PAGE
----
5. 5. 5education OneNote in education Why OneNote? OneNote is not only ideal for organising my workload into clearly identifiable and manageable sections, but it enables me to sustain control over my career whilst maintaining a work life balance. OneNote is not only a tool for the professional but for the individual behind the staff badge as well. OneNote is convenient and fits into your schedule. Once a slave to my marking I can now access students’ work at times that suit me – regardless of whether I am connected to the internet. Marking on OneNote is as easy as making changes on a word document, however all students have instant access to the document throughout the process. If marking during a commute, I know that once I fall back under the umbrella of Wi-Fi my editions will automatically sync keeping my notebooks and my students up to date. Through staff room conversations and break duty chats with other teachers I began to grasp the magnitude of ways that OneNote can be used in education. I had originally used it as a support mechanism for providing my students with feedback whilst promoting collective learning outside of the classroom, independent of the teacher. However this was only the tip of the iceberg. OneNote ceased to become just a support mechanism for my students learning, and became an active and engaging feature of how I taught. Beneath the surface of OneNote OneNote rapidly became an integral part of my assessment for learning by becoming the digital space I use to monitor my students’ progress. Throughout lessons our learning journey is stored on OneNote, allowing students to reflect and evaluate on their work and the work of others. The focus of learning shifts from simply finding the correct answer to developing the strong understanding of how we got there enhancing deep learning. Using OneNote, I am able to change the shape of my lessons to cater for students’ individual needs. Within a notebook I can store a bank of resources appropriate for all learners in the group. Differentiation has never felt so instant and yet so personal with even the shyest of students growing in confidence as they immerse themselves in the bank of resources in our shared learning space, anonymously selecting the content that is right for them. How will you transform your teaching? This eBook will present to you a series of effective ways that OneNote can have a positive and direct impact on your teaching. Every teacher is different and OneNote gives you the freedom to be who you are in a creative and innovative way that reflects your individual teaching style. I am always inspired and astounded by the way that other educators have interpreted this free tool and put it to work in their lessons, and I continue to witness new and exciting ideas. Most importantly though, it is the positive impact on the students’ that is truly remarkable. Student engagement, enjoyment and interaction has never been stronger in my lessons and OneNote has played a vital part in these improvements. OneNote is the tool for an educator. It is the means to our collective journey in education and in the words of Ari Schorr, “All for one and OneNote for all!” ACCESS STUDENTS WORK AT A TIME THAT SUITS YOU WHATISONENOTE?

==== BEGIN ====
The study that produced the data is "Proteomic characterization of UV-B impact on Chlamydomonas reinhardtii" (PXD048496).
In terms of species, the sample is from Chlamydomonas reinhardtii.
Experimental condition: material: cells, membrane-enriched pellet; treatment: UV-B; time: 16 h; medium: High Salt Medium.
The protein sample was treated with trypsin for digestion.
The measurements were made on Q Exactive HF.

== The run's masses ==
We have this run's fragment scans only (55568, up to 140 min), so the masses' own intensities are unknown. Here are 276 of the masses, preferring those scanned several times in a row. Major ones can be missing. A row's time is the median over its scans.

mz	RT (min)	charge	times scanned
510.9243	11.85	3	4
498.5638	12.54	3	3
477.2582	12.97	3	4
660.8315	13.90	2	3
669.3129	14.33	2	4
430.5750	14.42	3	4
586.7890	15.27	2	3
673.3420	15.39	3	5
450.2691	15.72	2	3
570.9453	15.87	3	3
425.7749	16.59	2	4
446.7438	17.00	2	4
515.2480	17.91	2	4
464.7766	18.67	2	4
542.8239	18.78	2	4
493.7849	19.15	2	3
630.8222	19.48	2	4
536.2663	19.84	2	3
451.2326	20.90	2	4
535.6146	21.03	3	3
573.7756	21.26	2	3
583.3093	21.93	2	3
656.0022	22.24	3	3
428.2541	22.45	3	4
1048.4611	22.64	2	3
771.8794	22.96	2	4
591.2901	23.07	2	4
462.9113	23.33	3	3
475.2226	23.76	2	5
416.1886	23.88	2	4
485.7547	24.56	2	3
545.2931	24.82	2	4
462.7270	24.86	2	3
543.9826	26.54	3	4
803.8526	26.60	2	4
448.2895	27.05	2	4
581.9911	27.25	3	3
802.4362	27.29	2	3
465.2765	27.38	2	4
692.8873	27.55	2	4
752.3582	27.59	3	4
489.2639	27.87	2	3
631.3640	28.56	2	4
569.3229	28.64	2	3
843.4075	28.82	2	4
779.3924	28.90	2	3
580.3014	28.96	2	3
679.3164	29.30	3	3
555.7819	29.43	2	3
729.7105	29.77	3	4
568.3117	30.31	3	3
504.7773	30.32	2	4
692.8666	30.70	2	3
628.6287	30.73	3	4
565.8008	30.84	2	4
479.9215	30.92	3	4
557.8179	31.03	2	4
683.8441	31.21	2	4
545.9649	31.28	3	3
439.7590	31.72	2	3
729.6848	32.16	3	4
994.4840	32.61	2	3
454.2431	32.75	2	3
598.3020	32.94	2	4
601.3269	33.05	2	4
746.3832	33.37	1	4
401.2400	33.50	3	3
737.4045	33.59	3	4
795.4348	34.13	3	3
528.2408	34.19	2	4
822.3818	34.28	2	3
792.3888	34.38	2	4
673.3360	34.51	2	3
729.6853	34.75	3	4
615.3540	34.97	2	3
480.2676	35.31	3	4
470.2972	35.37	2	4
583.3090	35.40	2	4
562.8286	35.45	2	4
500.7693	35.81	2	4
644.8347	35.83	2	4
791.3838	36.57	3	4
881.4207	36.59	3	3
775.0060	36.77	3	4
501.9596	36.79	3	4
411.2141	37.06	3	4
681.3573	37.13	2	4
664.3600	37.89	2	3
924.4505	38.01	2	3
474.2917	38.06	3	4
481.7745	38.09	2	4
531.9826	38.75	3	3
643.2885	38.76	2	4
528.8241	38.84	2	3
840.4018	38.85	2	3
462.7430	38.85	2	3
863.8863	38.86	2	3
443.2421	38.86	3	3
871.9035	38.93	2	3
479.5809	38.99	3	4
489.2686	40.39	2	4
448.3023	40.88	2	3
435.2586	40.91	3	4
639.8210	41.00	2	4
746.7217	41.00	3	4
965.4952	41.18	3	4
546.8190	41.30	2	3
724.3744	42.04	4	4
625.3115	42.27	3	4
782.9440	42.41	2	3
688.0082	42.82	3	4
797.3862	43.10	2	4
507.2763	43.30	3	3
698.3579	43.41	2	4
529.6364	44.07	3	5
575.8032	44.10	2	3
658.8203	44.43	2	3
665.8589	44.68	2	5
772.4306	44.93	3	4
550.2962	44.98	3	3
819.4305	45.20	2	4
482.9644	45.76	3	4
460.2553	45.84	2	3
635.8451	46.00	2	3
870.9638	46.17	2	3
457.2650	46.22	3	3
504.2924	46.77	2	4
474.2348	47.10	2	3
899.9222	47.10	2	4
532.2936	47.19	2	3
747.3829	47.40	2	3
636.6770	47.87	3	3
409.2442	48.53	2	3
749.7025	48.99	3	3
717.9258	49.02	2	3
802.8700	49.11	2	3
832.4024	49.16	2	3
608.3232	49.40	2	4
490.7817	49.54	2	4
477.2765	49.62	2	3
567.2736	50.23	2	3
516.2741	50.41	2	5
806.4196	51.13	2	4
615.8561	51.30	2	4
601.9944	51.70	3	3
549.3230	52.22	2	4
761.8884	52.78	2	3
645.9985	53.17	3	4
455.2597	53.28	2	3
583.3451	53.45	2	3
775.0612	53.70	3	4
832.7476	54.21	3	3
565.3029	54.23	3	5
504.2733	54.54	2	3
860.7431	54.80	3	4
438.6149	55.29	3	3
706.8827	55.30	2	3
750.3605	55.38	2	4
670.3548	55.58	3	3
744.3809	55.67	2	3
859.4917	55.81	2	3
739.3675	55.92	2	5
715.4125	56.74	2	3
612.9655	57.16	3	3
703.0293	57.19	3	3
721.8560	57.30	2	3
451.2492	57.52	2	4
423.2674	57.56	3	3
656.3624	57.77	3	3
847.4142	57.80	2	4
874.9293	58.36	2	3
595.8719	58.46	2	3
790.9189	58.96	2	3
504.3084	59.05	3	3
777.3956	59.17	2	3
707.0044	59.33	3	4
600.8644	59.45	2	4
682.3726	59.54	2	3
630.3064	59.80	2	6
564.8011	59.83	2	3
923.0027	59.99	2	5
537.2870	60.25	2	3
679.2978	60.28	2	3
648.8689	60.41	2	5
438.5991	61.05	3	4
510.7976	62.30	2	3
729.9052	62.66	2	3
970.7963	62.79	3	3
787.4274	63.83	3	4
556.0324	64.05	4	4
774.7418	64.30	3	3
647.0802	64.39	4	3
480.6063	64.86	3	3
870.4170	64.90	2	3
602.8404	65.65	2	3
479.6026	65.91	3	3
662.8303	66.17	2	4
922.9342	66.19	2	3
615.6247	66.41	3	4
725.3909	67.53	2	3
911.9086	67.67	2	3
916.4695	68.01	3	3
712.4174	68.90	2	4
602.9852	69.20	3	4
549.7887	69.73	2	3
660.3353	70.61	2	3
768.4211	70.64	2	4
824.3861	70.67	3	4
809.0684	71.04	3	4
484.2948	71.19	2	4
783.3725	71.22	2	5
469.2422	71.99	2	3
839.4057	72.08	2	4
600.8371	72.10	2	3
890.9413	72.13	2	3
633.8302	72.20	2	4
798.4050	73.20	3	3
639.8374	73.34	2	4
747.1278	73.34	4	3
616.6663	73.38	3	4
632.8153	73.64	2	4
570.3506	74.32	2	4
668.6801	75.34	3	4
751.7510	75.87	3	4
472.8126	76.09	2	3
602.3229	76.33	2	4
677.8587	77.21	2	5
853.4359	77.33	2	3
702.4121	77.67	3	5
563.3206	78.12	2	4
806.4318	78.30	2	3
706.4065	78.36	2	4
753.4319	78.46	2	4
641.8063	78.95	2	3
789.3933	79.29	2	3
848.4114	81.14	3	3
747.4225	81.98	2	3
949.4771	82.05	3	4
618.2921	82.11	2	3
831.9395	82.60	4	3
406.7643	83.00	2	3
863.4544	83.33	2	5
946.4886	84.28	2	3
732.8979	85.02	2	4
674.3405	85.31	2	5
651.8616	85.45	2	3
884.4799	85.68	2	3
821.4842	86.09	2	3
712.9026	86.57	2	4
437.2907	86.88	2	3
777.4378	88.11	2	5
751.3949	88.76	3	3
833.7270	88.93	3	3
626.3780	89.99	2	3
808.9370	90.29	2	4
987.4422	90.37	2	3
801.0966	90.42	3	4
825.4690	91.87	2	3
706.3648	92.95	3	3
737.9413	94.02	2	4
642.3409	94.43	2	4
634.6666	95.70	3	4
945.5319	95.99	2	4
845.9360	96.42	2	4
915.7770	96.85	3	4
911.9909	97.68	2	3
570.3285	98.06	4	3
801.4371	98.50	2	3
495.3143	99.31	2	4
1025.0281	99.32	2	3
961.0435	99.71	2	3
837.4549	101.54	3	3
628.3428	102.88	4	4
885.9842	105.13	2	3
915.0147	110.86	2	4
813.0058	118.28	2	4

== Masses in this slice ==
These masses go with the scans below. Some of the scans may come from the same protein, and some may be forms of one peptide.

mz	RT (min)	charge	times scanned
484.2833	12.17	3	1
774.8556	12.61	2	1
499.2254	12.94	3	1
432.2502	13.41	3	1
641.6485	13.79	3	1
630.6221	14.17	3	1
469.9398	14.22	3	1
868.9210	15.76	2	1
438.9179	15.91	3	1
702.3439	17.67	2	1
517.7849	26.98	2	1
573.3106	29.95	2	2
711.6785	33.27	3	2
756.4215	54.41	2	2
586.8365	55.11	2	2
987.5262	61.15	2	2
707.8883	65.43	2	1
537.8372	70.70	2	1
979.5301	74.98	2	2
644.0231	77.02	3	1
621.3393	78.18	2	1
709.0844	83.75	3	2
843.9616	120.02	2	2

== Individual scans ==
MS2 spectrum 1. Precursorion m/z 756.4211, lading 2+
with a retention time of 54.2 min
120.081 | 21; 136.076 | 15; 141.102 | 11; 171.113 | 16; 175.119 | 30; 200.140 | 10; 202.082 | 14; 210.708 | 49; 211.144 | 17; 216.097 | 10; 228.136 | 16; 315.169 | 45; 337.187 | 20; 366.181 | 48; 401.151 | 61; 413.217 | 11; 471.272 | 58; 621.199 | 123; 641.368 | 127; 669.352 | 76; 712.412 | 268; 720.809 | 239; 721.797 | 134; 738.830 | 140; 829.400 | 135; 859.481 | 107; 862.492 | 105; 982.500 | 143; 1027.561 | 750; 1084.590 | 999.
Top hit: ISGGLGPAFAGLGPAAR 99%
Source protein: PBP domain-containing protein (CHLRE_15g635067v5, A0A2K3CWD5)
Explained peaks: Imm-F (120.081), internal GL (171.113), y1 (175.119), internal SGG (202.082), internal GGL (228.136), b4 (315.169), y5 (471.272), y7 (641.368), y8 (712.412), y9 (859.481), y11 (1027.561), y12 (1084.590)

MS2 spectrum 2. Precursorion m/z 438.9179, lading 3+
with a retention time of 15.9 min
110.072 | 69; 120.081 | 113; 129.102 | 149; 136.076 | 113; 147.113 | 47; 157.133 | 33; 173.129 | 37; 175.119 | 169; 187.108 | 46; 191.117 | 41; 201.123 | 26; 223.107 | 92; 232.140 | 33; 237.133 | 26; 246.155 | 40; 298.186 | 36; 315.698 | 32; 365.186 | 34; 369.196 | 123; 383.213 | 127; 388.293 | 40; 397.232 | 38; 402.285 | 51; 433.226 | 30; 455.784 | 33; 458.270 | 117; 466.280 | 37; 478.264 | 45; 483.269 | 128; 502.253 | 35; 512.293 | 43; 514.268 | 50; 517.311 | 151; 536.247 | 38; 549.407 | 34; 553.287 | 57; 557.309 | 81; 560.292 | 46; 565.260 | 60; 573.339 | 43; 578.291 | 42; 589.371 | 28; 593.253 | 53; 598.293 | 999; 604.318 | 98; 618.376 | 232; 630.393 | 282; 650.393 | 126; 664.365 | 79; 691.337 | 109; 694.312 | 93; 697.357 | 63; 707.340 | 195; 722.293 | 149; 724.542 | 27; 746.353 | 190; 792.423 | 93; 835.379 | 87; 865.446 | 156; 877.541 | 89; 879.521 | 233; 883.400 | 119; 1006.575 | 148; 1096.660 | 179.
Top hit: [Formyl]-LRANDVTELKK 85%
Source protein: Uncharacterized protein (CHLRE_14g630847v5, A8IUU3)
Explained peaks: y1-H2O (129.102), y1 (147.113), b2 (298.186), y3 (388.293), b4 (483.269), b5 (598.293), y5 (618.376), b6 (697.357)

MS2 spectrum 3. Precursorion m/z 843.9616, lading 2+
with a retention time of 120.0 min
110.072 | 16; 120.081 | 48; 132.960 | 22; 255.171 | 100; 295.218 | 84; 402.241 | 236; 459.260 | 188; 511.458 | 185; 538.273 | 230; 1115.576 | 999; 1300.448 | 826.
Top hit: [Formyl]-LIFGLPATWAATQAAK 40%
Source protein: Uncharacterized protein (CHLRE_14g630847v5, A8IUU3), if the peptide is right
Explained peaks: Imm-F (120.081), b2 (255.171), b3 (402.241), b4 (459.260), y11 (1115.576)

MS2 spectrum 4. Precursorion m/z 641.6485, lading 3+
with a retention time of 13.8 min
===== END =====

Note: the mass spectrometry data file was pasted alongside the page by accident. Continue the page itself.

6. 6. 6education OneNote in education Collaboration in the classroom Chapter 2